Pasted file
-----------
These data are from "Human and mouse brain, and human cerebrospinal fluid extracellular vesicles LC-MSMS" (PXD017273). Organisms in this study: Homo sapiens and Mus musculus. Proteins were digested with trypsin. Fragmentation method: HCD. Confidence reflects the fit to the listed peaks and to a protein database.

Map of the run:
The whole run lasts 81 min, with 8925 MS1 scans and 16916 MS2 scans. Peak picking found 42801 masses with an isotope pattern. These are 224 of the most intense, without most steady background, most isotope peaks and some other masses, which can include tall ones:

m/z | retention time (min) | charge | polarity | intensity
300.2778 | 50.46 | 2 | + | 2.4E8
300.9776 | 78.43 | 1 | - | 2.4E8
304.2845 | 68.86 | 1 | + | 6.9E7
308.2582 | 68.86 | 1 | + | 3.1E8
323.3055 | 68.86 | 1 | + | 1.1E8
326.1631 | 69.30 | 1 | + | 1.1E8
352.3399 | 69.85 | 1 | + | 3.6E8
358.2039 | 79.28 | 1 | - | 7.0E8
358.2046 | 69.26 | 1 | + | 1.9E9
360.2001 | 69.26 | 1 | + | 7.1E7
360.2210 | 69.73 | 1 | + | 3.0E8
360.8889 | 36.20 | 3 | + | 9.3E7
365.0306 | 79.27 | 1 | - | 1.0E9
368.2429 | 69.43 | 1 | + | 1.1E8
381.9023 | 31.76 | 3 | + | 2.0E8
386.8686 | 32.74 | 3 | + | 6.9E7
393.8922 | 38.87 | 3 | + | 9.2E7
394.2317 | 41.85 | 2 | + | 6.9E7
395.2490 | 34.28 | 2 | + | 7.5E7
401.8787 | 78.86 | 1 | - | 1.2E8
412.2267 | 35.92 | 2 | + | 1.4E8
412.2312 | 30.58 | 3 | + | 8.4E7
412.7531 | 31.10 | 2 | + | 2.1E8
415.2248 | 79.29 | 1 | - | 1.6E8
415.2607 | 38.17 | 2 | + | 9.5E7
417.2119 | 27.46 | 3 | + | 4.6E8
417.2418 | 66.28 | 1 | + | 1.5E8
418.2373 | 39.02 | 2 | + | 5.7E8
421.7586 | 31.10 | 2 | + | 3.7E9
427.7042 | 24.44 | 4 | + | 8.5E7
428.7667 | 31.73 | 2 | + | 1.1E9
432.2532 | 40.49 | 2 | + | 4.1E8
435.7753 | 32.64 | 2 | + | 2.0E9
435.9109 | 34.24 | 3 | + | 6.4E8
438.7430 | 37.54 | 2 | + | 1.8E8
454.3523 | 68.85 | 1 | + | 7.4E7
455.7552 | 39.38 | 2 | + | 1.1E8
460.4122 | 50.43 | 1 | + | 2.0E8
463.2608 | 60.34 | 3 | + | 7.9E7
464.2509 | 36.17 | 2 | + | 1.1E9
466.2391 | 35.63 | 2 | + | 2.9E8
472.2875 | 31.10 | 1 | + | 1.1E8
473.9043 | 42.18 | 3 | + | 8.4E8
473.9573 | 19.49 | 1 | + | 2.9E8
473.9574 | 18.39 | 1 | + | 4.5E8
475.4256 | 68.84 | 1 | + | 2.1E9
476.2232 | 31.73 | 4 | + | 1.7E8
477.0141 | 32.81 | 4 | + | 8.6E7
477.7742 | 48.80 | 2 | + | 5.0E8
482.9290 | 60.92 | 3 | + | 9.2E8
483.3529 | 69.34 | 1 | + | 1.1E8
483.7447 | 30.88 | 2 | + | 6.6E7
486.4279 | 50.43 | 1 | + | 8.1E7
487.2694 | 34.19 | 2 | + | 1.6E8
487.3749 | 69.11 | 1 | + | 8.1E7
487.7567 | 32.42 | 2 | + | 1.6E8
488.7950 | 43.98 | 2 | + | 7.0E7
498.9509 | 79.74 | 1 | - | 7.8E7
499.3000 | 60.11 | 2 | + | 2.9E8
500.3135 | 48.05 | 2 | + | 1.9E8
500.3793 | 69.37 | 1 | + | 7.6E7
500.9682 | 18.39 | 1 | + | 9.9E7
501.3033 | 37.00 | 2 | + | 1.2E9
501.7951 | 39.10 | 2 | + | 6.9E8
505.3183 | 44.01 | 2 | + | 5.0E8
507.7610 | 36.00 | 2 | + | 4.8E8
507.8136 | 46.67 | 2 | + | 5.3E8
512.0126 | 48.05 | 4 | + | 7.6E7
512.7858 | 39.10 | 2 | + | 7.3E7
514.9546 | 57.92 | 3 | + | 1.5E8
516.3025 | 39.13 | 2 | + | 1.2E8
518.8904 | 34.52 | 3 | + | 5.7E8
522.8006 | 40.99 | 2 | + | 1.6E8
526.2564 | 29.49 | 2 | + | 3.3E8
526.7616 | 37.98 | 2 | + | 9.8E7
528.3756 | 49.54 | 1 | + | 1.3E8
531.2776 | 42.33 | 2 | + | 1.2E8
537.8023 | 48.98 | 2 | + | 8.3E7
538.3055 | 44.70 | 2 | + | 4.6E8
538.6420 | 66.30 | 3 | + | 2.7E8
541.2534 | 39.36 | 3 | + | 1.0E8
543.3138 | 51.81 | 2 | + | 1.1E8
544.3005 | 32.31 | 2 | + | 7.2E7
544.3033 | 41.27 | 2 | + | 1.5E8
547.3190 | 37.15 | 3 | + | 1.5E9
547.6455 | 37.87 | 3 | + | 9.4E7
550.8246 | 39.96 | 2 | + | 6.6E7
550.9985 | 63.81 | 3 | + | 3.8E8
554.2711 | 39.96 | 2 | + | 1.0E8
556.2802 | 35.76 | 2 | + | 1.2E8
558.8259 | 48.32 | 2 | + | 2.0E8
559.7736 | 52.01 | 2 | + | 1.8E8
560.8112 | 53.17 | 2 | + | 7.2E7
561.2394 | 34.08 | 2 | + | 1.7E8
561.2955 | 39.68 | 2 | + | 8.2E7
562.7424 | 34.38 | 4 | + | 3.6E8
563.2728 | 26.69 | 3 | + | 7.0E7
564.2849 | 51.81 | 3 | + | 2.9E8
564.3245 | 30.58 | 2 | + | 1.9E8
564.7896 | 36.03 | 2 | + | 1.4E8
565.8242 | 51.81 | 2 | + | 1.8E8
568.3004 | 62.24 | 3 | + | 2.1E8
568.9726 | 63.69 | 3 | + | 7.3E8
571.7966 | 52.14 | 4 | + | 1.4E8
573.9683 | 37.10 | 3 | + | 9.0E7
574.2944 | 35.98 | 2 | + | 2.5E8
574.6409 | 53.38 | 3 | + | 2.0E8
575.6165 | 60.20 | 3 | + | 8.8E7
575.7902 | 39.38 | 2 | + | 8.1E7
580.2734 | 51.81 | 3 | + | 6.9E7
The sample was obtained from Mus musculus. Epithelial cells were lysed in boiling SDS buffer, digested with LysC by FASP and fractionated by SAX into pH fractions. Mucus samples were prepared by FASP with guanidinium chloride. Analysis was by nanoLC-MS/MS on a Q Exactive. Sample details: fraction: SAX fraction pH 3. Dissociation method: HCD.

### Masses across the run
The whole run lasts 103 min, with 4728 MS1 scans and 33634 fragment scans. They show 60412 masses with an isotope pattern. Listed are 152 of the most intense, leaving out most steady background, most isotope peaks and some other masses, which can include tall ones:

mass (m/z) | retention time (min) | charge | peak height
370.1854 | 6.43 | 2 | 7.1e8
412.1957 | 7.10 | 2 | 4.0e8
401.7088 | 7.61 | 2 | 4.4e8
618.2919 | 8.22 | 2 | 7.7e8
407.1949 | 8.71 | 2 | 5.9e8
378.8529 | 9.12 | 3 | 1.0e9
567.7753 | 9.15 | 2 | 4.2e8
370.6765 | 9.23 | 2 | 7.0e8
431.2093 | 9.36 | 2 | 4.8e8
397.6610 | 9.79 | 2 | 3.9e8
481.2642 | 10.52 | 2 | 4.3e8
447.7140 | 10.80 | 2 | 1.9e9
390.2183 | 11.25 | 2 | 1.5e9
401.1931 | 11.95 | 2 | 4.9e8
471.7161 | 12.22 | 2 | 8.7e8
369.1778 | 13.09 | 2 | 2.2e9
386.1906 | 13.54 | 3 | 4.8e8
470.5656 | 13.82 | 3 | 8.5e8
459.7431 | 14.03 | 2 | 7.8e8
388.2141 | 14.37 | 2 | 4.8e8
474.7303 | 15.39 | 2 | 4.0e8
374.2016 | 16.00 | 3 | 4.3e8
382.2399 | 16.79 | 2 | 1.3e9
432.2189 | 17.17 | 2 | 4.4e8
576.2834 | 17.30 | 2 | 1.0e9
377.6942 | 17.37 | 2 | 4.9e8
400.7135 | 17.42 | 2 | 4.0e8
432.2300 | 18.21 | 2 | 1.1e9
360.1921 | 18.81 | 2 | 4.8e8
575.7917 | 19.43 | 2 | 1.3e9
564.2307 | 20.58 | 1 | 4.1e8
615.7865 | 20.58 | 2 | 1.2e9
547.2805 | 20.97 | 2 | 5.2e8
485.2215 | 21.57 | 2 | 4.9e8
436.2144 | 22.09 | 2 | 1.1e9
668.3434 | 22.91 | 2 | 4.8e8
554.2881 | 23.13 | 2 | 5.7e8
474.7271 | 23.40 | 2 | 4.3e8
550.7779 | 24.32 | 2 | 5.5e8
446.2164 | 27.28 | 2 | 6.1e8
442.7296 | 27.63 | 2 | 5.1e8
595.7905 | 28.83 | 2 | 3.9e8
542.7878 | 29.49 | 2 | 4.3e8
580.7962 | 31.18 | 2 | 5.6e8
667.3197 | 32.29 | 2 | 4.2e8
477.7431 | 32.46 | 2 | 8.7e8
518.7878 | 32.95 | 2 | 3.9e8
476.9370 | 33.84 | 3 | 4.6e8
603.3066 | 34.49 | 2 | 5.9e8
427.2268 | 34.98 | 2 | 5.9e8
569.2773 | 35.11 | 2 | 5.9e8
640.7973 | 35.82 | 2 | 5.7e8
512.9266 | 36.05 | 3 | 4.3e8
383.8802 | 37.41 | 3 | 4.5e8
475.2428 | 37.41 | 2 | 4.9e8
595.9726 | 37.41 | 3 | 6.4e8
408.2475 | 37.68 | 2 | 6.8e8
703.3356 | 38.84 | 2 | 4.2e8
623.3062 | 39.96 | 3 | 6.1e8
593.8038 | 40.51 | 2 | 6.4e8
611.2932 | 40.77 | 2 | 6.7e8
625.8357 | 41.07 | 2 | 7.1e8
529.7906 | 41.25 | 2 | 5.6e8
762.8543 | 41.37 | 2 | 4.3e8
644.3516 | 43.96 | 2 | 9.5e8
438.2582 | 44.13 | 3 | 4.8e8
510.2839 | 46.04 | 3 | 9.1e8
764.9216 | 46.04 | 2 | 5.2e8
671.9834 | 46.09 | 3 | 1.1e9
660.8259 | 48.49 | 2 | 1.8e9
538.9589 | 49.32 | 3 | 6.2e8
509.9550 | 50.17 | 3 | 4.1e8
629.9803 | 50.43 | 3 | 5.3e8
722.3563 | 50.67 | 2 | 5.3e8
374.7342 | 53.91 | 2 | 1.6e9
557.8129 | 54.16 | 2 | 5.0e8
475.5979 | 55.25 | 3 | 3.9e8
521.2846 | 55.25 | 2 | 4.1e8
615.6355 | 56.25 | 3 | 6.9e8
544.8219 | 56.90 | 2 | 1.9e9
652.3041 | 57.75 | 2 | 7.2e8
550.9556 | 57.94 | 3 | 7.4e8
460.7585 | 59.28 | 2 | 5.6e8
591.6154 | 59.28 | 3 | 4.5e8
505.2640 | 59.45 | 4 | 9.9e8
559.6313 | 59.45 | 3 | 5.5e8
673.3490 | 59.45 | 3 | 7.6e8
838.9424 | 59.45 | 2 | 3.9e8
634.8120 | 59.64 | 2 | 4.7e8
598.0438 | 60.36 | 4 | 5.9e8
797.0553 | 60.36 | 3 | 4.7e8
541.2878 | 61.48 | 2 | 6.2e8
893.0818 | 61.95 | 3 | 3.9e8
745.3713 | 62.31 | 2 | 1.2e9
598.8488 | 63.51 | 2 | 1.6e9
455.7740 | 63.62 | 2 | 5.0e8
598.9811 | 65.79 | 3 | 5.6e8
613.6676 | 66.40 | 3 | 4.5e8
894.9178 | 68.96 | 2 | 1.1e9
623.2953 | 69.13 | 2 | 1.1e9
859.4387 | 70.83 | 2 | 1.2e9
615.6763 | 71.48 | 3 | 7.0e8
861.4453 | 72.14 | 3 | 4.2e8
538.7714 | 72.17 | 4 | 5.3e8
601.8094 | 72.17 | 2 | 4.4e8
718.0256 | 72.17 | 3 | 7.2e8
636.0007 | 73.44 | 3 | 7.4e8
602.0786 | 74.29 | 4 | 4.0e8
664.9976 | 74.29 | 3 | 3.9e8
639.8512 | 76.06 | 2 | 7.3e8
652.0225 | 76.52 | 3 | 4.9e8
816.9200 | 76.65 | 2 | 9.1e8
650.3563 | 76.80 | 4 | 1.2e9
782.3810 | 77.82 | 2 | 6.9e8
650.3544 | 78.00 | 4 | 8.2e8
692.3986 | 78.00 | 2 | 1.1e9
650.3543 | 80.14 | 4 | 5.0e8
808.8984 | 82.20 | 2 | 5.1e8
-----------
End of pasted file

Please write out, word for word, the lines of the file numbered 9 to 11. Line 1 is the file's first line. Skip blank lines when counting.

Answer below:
323.3055 | 68.86 | 1 | + | 1.1E8
326.1631 | 69.30 | 1 | + | 1.1E8
352.3399 | 69.85 | 1 | + | 3.6E8